Just as providers were adjusting to the new meaningful use stage 2 deadline, another EHR-related regulation hit...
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the airwaves. Physicians and hospitals eligible for the EHR Incentive Programs will be able to use either 2011 Edition certified EHR technology, the 2014 Edition or a combination of the two for the 2014 reporting period, if the Centers for Medicare and Medicaid Services proposal sticks as proposed.
With the one-year extension to meaningful use stage 2, CMS has allowed providers more time to work with vendors to adopt the latest certified EHR products. This extension gives eligible physicians and hospitals more time to better prepare for the next stage of meaningful use.
For the practices and hospitals who have been diligently preparing, the stage 2 delay may not be necessary. Interpreting CMS explanations, the alterations to both meaningful use and the certified EHR technology reporting are linked. Their actions were a response to the challenges several healthcare organizations have faced because their EHR vendors hit snags in the certification process. Many providers were waiting on vendors to upgrade their products in order for eligible physicians and hospitals to meet meaningful use requirements.
In the CMS official release, National Coordinator for Health IT Karen DeSalvo, M.D., shared the motivation behind updating the EHR certification criteria. "Increasing the adoption of EHRs is key to improving the nation's health care system and the steps we are taking today will give new options to those who, through no fault of their own, have been unable to get the new 2014 Edition technology, including those at high risk, such as smaller providers and rural hospitals."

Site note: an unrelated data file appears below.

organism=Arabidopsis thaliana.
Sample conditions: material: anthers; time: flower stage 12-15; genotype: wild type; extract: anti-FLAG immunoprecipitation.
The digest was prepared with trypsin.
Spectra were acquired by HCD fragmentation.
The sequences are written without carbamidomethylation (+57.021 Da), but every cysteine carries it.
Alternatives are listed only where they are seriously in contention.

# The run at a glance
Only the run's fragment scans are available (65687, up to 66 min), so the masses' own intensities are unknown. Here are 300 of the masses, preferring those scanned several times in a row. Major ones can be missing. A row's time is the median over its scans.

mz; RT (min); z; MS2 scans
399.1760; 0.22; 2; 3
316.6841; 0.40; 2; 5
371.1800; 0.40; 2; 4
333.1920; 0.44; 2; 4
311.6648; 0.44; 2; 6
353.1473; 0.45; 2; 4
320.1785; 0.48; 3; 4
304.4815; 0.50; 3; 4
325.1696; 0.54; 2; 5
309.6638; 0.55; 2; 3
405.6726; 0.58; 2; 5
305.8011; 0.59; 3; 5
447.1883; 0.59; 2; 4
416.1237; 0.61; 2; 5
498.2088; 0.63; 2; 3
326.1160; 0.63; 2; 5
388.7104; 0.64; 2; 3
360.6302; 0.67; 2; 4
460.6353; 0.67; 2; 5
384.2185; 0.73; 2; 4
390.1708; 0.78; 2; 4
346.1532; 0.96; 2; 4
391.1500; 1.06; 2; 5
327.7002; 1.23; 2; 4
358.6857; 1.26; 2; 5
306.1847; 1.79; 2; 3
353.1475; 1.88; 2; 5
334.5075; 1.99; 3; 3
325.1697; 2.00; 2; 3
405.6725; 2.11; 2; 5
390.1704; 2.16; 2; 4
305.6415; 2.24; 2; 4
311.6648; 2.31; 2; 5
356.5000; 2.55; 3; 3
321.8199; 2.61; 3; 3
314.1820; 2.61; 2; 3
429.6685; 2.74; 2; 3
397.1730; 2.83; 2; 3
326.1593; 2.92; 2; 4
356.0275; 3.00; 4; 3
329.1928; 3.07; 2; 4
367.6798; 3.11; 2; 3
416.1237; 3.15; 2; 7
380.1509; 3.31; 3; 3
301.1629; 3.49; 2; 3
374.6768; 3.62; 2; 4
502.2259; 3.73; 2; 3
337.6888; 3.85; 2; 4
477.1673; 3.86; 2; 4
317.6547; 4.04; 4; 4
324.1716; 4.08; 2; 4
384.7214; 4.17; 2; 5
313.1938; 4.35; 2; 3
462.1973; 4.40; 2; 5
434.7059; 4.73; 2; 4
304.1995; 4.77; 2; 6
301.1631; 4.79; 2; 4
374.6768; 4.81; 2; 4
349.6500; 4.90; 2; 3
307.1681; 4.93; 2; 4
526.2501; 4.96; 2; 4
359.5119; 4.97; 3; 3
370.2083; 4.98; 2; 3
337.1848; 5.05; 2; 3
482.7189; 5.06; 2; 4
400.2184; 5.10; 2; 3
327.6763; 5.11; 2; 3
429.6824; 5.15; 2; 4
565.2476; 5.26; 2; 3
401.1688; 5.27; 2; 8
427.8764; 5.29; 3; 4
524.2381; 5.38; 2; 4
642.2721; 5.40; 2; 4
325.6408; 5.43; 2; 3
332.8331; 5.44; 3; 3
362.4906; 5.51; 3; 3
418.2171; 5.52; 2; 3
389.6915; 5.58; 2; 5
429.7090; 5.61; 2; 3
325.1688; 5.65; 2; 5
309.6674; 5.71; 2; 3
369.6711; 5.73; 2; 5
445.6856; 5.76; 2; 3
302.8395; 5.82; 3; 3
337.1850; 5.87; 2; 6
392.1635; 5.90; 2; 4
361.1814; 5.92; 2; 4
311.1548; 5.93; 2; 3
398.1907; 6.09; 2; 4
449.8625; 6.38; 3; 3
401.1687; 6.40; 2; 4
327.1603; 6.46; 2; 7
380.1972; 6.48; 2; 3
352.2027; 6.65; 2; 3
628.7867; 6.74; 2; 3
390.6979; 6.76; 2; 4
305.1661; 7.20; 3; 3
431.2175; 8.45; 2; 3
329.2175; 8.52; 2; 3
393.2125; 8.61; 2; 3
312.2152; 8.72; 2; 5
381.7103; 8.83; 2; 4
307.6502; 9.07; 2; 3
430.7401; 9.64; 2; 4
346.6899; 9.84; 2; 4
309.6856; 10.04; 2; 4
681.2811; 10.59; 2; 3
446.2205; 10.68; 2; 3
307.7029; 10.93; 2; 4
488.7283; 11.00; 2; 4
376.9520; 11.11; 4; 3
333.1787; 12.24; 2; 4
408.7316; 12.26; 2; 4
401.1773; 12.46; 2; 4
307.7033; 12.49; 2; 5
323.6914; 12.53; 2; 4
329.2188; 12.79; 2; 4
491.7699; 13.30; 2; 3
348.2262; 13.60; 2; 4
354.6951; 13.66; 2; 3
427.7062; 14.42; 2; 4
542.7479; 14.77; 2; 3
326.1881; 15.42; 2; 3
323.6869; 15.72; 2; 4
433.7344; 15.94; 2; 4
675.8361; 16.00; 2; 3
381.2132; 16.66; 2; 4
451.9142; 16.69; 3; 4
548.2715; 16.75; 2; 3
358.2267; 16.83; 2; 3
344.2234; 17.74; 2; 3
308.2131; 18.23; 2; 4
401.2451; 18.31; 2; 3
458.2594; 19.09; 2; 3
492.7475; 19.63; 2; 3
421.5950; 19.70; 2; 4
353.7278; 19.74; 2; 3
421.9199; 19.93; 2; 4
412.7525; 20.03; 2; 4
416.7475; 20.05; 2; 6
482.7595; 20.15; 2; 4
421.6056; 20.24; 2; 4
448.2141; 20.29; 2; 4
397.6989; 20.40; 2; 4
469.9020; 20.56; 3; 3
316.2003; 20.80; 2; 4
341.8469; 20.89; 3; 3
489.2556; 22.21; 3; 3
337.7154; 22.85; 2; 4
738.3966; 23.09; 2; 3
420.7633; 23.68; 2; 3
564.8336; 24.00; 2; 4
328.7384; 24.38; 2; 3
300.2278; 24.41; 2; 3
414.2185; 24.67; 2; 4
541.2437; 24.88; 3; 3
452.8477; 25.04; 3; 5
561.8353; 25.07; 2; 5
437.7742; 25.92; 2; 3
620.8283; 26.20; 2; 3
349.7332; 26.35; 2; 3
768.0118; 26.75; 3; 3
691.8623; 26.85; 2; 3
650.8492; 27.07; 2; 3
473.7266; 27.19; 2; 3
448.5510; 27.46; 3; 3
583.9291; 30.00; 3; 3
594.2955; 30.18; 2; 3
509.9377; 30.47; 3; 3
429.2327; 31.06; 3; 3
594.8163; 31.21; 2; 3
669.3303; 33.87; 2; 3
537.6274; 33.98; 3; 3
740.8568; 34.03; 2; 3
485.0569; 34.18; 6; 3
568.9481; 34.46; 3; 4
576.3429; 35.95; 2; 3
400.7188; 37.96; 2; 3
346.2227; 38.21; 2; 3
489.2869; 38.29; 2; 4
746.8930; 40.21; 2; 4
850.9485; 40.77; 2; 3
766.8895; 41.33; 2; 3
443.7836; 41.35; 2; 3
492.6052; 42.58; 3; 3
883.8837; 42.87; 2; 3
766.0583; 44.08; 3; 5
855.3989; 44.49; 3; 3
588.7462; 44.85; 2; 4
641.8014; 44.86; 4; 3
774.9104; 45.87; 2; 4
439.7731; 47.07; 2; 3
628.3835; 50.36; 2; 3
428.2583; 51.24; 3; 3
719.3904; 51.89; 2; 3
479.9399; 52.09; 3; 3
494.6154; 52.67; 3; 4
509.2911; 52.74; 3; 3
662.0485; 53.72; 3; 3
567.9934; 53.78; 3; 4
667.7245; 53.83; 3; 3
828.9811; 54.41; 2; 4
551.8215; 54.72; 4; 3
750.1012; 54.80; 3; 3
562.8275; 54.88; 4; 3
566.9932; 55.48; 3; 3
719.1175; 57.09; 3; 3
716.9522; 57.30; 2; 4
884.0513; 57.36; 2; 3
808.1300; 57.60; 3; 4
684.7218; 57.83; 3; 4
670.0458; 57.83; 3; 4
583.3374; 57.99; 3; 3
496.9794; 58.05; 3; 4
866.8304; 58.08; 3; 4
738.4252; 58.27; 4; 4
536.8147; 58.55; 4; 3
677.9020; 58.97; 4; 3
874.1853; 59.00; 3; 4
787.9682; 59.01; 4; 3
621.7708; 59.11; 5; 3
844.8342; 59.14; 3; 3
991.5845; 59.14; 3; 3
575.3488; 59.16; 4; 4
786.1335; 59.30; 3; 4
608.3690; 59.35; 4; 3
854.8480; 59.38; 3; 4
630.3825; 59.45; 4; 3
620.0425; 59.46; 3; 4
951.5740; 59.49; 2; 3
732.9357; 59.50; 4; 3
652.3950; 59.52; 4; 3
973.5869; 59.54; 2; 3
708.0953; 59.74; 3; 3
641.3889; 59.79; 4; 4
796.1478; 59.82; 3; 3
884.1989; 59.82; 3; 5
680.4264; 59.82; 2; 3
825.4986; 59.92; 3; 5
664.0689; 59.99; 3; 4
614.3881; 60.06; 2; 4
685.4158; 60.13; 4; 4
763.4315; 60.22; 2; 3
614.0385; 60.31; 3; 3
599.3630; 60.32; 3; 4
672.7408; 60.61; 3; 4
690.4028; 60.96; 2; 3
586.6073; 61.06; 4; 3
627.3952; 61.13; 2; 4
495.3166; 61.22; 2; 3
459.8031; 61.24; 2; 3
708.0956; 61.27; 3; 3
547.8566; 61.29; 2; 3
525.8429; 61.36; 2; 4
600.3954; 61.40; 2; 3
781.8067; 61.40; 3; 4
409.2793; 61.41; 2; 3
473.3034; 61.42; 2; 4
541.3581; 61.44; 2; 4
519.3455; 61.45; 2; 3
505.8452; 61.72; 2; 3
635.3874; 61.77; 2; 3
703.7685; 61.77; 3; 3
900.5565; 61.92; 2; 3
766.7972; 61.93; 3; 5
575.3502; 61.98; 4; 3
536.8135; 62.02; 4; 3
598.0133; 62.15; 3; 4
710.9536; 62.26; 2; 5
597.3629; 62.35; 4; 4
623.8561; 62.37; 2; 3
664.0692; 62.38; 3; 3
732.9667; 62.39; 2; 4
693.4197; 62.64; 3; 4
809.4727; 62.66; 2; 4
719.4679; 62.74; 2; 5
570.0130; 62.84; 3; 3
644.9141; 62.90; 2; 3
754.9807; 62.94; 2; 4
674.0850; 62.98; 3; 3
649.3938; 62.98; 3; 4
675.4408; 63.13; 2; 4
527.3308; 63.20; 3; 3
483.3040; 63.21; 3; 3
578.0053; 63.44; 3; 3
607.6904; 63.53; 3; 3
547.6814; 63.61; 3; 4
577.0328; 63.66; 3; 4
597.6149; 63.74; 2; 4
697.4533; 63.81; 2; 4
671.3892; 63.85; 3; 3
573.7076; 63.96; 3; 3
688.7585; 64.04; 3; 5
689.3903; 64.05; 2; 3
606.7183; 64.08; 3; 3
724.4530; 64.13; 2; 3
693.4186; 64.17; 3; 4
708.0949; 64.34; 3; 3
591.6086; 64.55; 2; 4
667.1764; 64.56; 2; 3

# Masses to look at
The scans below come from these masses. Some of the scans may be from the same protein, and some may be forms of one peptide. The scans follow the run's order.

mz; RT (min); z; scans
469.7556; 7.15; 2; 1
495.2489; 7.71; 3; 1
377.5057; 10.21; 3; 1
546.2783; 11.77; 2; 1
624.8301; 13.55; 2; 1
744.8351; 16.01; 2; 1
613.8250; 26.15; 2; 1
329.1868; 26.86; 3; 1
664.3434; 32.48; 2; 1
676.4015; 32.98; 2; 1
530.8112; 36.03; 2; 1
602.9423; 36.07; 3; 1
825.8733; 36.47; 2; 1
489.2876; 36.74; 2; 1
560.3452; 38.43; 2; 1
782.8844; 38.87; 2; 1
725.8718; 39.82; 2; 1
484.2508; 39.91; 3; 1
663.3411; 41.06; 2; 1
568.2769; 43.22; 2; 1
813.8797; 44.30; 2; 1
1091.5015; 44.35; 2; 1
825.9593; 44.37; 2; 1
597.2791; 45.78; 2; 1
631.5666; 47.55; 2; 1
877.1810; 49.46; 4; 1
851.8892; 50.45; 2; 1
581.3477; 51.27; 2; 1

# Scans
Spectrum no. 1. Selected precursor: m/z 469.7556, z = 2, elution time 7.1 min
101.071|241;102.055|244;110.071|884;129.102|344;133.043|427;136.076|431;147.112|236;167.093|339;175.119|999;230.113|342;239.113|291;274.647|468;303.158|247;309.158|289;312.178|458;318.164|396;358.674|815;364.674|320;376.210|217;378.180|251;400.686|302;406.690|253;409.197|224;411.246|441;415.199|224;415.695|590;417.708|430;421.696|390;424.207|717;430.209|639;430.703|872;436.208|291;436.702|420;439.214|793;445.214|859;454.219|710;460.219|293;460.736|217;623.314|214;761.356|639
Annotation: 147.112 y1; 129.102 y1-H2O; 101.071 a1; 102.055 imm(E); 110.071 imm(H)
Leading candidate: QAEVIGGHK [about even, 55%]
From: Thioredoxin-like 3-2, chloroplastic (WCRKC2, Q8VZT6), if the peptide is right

These delays will also provide more time and opportunity for providers to develop their own or latch on to existing health information exchanges (HIEs). HIEs are a critical component of meaningful use stage 2 and 3, and ensuring they are up and operational will help physicians share health information across health systems.
The proposed rule would not only affect how providers will prepare for the next two stages of meaningful use, it also changes the requirements for clinical quality measures for 2014. Resource management for most healthcare professionals will undergo some adjustments in the next few years as providers cope with the sudden changes to ICD-10 and meaningful use stage 2.
About the author:
Reda Chouffani is vice president of development at Biz Technology Solutions Inc., which provides software design, development and deployment services for the healthcare industry. Let us know what you think about the story; email firstname.lastname@example.org or contact @SearchHealthIT on Twitter.